Ubuntu: Failed to install sqlite3 for Asterisk 11



Question:

I'm trying to install Asterisk 11 in Ubuntu Server 14.04 32 bits, and I can't to install sqlite3 for I use Asterisk 11 in this machine.

Please see below the message:

ubuntu@asterisk-ubuntu:/usr/src/asterisk-11.16.0$ LANG=C sudo apt-get install sqlite3 libsqlite3-dev   Reading package lists... Done  Building dependency tree         Reading state information... Done  Suggested packages:  sqlite3-doc   The following NEW packages will be installed:  libsqlite3-dev sqlite3  0 upgraded, 2 newly installed, 0 to remove and 0 not upgraded.  Need to get 471 kB of archives.  After this operation, 1558 kB of additional disk space will be used.      Err http://archive.ubuntu.com/ubuntu/ trusty/main libsqlite3-dev i386 3.8.2-1ubuntu2  Could not resolve 'archive.ubuntu.com'  Err http://archive.ubuntu.com/ubuntu/ trusty/main sqlite3 i386 3.8.2-1ubuntu2  Could not resolve 'archive.ubuntu.com'  E: Failed to fetch http://archive.ubuntu.com/ubuntu/pool/main/s/sqlite3/libsqlite3-dev_3.8.2-1ubuntu2_i386.deb  Could not resolve 'archive.ubuntu.com'  E: Failed to fetch http://archive.ubuntu.com/ubuntu/pool/main/s/sqlite3/sqlite3_3.8.2-1ubuntu2_i386.deb  Could not resolve 'archive.ubuntu.com'  E: Unable to fetch some archives, maybe run apt-get update or try with --fix-missing?  

How can I install this sqlite3 for Ubuntu?

Thanks so much

  ubuntu@asterisk-ubuntu:/usr/src/asterisk-11.16.0$ sudo ping 91.189.91.23    PING 91.189.91.23 (91.189.91.23) 56(84) bytes of data.    64 bytes from 91.189.91.23: icmp_seq=1 ttl=53 time=146 ms    64 bytes from 91.189.91.23: icmp_seq=2 ttl=53 time=211 ms    64 bytes from 91.189.91.23: icmp_seq=3 ttl=53 time=190 ms    64 bytes from 91.189.91.23: icmp_seq=4 ttl=53 time=145 ms    ^C    --- 91.189.91.23 ping statistics ---    4 packets transmitted, 4 received, 0% packet loss, time 3003ms    rtt min/avg/max/mdev = 145.907/173.793/211.788/28.546 ms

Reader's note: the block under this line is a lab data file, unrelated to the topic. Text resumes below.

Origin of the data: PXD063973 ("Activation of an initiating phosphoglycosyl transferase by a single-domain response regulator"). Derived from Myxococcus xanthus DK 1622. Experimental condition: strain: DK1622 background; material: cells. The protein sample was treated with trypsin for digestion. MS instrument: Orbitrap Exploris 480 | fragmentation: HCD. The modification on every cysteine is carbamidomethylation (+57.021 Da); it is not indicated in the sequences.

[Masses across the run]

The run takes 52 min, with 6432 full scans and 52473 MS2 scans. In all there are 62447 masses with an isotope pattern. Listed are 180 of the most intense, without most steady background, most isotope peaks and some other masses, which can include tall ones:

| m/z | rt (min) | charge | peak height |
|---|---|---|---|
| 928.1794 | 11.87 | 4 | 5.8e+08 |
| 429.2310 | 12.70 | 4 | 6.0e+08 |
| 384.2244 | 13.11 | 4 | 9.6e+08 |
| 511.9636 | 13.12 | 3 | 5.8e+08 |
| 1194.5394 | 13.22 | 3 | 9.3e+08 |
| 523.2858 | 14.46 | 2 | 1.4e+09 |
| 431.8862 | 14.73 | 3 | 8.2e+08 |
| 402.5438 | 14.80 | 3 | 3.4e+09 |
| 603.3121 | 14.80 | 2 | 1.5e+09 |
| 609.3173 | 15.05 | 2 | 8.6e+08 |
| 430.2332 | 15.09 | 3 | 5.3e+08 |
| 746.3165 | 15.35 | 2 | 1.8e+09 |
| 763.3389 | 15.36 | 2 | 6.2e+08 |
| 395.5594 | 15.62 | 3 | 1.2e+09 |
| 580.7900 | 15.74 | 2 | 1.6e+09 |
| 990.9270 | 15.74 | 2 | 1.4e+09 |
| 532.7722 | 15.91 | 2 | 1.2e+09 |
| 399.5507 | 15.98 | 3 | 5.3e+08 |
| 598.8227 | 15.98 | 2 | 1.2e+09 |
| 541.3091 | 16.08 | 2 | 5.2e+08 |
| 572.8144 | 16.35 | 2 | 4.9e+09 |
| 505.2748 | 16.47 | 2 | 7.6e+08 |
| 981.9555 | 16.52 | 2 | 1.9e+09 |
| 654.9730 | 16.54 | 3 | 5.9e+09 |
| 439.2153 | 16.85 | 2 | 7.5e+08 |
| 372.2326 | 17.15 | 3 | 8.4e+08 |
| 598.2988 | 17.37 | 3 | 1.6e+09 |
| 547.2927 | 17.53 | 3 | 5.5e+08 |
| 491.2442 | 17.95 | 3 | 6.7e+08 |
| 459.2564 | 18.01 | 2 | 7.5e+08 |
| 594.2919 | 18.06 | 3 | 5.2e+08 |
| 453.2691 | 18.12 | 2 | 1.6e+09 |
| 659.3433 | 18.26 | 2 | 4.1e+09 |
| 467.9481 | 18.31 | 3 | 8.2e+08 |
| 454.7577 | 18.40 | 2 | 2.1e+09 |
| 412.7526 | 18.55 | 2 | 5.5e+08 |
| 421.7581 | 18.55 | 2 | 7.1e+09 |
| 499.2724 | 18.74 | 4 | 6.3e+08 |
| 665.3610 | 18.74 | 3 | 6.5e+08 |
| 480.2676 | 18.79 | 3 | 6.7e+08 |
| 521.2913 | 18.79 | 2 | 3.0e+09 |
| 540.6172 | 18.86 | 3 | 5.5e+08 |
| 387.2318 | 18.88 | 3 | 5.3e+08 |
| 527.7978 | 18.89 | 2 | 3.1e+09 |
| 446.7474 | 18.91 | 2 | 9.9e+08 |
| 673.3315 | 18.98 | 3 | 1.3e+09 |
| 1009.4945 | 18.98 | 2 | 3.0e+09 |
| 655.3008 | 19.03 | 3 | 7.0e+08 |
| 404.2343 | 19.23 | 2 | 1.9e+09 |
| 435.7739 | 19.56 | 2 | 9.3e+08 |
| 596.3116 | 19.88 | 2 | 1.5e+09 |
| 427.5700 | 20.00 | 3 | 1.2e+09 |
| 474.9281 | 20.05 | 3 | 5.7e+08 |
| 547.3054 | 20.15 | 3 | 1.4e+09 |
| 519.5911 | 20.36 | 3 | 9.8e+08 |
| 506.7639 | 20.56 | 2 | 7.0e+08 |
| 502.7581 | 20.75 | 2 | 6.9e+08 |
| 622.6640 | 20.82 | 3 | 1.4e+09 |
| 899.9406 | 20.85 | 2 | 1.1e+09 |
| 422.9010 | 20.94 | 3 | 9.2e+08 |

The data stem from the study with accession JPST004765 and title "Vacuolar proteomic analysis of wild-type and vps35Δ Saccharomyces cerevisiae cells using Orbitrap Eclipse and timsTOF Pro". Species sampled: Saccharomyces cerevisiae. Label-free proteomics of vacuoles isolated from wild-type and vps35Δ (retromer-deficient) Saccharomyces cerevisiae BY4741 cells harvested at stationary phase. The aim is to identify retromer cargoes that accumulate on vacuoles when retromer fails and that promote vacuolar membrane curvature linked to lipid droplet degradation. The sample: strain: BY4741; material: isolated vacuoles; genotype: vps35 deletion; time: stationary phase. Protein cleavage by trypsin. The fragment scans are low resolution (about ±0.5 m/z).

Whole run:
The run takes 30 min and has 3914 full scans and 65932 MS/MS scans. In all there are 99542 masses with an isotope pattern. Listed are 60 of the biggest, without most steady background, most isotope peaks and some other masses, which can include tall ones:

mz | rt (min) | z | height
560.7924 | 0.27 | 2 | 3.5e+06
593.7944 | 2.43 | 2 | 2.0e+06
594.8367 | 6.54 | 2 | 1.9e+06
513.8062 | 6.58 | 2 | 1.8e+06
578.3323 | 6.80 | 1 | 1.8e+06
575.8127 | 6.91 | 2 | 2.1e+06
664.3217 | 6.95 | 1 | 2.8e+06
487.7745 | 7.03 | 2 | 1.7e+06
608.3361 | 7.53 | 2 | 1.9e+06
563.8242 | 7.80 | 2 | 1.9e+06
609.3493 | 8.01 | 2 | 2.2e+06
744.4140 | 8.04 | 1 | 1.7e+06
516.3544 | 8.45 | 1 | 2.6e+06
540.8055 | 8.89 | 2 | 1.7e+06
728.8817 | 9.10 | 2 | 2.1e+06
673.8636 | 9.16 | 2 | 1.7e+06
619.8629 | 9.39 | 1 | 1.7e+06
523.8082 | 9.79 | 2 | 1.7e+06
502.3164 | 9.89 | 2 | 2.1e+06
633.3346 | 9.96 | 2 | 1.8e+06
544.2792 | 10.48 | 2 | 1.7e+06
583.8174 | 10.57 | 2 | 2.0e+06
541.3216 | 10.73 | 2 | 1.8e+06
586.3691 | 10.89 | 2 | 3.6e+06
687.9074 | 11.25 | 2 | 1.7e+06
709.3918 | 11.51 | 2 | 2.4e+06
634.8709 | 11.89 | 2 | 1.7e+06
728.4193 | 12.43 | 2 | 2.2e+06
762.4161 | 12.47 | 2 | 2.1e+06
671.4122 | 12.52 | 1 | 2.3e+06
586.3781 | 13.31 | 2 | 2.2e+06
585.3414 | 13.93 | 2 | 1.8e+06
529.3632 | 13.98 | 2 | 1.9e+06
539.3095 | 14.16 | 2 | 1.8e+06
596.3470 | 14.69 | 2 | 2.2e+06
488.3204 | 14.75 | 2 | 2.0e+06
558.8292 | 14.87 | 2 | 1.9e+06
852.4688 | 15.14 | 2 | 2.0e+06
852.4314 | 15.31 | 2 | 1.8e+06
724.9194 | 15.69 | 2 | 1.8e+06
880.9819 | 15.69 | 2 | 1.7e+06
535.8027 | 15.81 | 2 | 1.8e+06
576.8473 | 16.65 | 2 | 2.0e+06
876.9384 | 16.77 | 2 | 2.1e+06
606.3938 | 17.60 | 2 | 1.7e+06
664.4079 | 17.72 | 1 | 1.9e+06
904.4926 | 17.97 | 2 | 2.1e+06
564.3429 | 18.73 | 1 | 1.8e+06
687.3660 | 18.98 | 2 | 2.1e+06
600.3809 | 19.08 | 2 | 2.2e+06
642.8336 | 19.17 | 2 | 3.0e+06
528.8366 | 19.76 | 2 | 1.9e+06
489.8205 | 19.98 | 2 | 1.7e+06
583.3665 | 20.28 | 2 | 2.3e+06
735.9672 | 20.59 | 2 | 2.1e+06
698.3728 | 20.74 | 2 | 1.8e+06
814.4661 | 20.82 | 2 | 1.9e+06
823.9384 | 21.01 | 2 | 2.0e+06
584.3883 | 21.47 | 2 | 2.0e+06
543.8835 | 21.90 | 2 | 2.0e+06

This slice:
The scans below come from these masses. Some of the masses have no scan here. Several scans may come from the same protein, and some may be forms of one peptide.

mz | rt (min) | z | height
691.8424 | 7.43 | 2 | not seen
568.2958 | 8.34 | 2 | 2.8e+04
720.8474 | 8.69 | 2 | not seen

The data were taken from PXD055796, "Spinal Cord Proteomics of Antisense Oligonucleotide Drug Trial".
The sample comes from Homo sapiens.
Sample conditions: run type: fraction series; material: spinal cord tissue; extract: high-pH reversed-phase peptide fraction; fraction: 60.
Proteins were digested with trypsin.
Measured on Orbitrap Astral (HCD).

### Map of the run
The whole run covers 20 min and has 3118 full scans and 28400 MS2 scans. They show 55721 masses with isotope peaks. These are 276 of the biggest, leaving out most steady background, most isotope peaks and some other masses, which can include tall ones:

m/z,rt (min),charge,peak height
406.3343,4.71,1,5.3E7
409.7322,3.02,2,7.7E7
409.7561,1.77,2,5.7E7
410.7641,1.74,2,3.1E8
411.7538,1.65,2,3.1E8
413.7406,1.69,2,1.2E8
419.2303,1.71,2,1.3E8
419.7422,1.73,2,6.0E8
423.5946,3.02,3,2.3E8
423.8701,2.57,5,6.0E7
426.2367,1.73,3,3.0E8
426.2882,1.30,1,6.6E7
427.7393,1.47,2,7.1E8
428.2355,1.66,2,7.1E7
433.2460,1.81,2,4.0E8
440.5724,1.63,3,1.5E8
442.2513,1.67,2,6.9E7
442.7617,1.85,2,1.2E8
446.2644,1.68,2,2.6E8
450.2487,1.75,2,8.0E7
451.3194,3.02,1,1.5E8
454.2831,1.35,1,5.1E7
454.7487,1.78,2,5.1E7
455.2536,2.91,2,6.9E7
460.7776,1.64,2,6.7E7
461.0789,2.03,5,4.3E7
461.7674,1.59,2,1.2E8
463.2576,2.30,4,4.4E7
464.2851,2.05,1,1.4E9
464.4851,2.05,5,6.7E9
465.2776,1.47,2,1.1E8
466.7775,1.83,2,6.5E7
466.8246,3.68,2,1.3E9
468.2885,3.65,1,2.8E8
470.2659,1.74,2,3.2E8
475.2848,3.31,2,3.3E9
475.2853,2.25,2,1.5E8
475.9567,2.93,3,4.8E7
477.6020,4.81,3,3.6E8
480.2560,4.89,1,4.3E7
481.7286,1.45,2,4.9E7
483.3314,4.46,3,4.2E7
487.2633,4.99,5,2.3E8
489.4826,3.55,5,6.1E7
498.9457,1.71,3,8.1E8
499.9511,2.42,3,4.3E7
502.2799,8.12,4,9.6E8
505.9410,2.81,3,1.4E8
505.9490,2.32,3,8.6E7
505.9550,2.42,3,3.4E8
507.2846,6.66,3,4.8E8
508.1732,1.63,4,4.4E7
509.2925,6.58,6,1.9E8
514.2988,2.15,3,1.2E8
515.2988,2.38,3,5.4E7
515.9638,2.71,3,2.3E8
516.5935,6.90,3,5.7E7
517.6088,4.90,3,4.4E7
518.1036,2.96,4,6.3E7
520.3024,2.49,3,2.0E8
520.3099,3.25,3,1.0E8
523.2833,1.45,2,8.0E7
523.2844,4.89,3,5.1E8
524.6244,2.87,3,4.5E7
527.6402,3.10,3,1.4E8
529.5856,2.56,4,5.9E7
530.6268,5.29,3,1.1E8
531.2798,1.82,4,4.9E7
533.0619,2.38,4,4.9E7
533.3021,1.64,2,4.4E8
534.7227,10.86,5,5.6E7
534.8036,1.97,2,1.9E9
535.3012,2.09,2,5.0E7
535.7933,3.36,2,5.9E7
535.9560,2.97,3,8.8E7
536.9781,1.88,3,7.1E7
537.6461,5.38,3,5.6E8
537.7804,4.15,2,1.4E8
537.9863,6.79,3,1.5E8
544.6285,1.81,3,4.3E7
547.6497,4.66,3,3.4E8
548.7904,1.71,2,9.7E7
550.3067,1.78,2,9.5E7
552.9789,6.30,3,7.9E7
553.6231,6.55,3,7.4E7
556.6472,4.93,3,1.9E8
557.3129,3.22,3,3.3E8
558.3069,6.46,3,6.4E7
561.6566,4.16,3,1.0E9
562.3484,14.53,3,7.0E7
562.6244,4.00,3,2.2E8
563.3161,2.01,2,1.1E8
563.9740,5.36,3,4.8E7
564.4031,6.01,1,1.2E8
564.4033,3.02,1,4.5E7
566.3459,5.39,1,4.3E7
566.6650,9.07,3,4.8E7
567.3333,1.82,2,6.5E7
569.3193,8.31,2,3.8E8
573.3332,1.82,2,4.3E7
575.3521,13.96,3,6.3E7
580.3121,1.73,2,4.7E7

Solution:1

You are having a DNS issue, the name resolution is failing. Either you do not have set a valid name server address or your name server is having problem resulting in name resolution failure.

You can run the following command to temporarily set Google's free name server as the DNS server but it is highly recommended that you use your ISP provided DNS server address.

printf "\nnameserver 8.8.8.8" | sudo tee -a /etc/resolv.conf  

This will add "nameserver 8.8.8.8" to /etc/resov.conf. This is temporary i.e. will not survive a reboot, you can follow this to permanently set DNS server address(es).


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